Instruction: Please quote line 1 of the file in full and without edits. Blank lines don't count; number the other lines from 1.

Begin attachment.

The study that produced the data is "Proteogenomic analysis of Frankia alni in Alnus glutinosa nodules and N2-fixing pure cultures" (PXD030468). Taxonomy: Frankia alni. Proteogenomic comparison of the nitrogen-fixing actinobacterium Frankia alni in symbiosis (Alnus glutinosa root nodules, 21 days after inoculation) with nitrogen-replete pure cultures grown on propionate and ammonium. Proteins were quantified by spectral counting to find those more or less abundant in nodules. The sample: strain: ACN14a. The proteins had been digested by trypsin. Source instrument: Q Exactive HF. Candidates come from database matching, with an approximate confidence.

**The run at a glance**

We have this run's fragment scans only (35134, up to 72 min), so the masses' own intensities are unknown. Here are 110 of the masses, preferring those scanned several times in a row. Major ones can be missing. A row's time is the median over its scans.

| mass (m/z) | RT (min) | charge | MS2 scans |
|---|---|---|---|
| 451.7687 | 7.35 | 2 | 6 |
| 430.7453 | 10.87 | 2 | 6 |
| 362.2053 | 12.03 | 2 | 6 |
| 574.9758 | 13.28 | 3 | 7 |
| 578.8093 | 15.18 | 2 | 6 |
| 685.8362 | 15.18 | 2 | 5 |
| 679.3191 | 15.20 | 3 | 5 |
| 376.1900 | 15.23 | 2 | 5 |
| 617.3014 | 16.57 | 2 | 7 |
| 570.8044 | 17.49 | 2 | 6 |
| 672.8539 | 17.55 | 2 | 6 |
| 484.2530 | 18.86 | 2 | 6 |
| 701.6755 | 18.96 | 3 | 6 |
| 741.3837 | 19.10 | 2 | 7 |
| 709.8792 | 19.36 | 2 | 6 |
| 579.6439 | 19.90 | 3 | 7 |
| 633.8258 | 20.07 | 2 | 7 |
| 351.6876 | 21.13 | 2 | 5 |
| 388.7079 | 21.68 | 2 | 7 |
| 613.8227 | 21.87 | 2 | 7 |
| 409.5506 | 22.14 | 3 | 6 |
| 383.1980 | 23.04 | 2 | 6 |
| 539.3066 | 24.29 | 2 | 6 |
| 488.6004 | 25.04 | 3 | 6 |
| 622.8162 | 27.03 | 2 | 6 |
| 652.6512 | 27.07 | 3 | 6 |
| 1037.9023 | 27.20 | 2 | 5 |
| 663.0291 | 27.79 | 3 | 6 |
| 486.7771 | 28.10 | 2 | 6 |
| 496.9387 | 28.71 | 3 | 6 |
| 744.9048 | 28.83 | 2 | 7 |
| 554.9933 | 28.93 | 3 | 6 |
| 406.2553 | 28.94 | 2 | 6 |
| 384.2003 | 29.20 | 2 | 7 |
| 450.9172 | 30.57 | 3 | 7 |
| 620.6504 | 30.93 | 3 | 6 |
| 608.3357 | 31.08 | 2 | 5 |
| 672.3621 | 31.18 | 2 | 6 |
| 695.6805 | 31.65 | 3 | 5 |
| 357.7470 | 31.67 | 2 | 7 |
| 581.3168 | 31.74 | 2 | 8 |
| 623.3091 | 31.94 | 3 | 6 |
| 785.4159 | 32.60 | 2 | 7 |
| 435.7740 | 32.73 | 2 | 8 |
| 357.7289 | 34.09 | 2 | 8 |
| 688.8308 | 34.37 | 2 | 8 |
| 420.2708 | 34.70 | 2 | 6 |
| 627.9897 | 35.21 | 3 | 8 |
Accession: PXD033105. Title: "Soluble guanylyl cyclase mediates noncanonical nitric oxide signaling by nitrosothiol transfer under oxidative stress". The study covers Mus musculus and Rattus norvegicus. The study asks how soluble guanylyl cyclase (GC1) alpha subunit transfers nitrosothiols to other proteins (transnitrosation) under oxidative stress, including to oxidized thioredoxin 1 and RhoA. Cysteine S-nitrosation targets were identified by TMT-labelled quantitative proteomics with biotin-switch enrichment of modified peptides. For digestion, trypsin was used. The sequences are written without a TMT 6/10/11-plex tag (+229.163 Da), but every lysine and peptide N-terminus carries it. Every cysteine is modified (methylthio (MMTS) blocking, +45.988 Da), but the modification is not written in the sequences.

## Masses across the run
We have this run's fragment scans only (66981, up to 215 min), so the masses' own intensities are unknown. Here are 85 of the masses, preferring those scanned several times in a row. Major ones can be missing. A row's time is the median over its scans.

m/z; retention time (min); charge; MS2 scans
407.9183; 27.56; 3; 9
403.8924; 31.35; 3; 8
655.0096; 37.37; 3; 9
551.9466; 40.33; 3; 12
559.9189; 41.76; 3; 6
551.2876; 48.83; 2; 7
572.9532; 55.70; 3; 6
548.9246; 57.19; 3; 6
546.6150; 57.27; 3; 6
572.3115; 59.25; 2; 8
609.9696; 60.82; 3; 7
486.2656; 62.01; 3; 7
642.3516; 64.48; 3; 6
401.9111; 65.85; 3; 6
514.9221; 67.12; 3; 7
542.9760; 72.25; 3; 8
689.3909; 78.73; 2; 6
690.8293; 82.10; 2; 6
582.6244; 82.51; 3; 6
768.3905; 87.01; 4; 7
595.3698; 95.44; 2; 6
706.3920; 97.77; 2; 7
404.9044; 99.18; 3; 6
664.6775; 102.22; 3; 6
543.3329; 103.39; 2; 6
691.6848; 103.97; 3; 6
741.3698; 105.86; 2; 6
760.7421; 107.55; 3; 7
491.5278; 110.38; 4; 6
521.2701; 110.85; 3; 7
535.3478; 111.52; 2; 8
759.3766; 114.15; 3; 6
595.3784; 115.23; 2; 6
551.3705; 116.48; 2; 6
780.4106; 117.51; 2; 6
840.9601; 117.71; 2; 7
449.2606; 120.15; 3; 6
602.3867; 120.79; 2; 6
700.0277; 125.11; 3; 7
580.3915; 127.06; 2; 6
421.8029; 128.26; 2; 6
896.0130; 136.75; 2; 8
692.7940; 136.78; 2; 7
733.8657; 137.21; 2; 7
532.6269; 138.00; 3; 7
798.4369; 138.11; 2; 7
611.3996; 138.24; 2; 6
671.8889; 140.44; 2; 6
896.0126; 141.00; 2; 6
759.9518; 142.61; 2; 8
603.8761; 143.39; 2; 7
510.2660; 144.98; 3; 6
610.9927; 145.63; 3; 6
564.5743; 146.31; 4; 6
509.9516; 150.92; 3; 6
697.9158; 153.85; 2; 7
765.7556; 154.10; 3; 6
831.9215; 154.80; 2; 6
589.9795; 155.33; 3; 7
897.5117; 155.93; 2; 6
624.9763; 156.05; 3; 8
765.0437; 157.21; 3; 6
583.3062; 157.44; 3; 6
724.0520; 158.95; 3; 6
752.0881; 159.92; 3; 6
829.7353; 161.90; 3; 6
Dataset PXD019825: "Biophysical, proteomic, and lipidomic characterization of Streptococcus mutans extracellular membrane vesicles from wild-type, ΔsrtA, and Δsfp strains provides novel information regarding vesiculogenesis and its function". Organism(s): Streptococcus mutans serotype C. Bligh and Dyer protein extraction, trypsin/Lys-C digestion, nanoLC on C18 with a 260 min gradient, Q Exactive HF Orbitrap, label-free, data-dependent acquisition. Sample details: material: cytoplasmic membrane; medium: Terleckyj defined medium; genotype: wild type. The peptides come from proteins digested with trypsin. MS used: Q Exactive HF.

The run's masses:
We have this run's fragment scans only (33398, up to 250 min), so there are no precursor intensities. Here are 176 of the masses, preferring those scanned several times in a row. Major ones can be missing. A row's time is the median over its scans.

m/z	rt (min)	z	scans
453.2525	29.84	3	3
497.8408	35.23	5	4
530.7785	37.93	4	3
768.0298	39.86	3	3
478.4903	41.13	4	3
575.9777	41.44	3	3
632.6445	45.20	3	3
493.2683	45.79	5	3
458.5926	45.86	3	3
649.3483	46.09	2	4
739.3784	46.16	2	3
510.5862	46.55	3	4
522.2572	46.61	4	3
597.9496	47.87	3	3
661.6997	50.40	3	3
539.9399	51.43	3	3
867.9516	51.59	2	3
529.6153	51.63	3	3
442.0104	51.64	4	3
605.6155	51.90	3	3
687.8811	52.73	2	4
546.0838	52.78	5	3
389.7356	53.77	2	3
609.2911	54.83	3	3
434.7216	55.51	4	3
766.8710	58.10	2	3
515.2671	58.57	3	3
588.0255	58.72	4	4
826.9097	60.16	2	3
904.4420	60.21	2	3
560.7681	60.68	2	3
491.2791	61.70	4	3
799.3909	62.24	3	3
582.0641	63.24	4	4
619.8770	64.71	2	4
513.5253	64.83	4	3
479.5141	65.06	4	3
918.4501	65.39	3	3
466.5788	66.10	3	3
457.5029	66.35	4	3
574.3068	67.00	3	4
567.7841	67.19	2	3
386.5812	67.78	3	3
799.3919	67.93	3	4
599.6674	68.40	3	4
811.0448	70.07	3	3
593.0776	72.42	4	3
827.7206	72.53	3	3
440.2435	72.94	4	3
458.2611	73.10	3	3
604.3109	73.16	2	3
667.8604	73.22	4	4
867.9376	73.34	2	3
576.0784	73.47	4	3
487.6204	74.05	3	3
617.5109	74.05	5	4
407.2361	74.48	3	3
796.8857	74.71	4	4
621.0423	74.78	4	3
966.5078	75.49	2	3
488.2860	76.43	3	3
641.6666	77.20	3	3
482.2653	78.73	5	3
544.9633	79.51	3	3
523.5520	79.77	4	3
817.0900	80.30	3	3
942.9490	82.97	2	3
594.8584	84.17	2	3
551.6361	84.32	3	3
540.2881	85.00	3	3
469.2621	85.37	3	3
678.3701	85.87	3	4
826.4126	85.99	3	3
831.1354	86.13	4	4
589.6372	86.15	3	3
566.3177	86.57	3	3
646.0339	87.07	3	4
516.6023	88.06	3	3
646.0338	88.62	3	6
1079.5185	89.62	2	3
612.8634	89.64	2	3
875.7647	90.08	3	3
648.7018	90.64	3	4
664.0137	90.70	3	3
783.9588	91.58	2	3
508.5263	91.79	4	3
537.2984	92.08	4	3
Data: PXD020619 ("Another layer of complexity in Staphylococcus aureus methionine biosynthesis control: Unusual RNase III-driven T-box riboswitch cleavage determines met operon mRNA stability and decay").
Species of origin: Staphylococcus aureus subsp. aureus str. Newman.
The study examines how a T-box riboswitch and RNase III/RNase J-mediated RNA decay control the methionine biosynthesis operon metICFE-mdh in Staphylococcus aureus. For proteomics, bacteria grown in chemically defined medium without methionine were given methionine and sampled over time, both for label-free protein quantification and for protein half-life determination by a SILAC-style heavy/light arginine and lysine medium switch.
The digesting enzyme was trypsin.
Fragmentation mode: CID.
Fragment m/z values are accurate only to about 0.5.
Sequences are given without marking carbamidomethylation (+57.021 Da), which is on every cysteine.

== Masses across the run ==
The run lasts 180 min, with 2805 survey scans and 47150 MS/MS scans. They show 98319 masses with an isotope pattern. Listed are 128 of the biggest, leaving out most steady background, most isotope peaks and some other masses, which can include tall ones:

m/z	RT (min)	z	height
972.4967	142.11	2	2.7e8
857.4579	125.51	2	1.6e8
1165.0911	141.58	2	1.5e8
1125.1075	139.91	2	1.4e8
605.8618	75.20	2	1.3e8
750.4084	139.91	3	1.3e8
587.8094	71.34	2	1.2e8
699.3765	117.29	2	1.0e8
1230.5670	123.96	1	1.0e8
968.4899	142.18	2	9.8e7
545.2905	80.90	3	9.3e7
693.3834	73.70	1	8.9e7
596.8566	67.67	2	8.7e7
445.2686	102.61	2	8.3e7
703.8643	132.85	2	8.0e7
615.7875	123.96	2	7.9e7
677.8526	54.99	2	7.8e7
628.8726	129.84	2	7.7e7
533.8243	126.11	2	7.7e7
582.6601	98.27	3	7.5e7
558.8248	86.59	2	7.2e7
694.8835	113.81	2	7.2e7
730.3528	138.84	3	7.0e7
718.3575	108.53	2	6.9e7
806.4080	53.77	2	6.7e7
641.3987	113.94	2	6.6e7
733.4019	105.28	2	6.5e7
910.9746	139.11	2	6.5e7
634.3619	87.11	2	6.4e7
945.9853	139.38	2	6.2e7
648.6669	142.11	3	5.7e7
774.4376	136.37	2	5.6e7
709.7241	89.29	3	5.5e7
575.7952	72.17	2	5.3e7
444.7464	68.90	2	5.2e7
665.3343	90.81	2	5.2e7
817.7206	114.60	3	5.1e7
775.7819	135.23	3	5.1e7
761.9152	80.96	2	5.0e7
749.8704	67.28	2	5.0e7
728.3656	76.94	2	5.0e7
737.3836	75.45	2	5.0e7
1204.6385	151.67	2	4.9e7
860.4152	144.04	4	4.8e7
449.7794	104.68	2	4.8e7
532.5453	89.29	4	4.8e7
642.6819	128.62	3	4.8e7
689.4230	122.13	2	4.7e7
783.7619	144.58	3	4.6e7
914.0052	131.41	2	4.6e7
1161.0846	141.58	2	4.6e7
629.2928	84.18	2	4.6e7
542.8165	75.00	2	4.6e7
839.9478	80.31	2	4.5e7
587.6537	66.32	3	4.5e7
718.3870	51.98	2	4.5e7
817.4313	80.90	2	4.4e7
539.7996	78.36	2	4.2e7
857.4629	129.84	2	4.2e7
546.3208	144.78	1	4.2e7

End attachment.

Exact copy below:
The study that produced the data is "Proteogenomic analysis of Frankia alni in Alnus glutinosa nodules and N2-fixing pure cultures" (PXD030468). Taxonomy: Frankia alni. Proteogenomic comparison of the nitrogen-fixing actinobacterium Frankia alni in symbiosis (Alnus glutinosa root nodules, 21 days after inoculation) with nitrogen-replete pure cultures grown on propionate and ammonium. Proteins were quantified by spectral counting to find those more or less abundant in nodules. The sample: strain: ACN14a. The proteins had been digested by trypsin. Source instrument: Q Exactive HF. Candidates come from database matching, with an approximate confidence.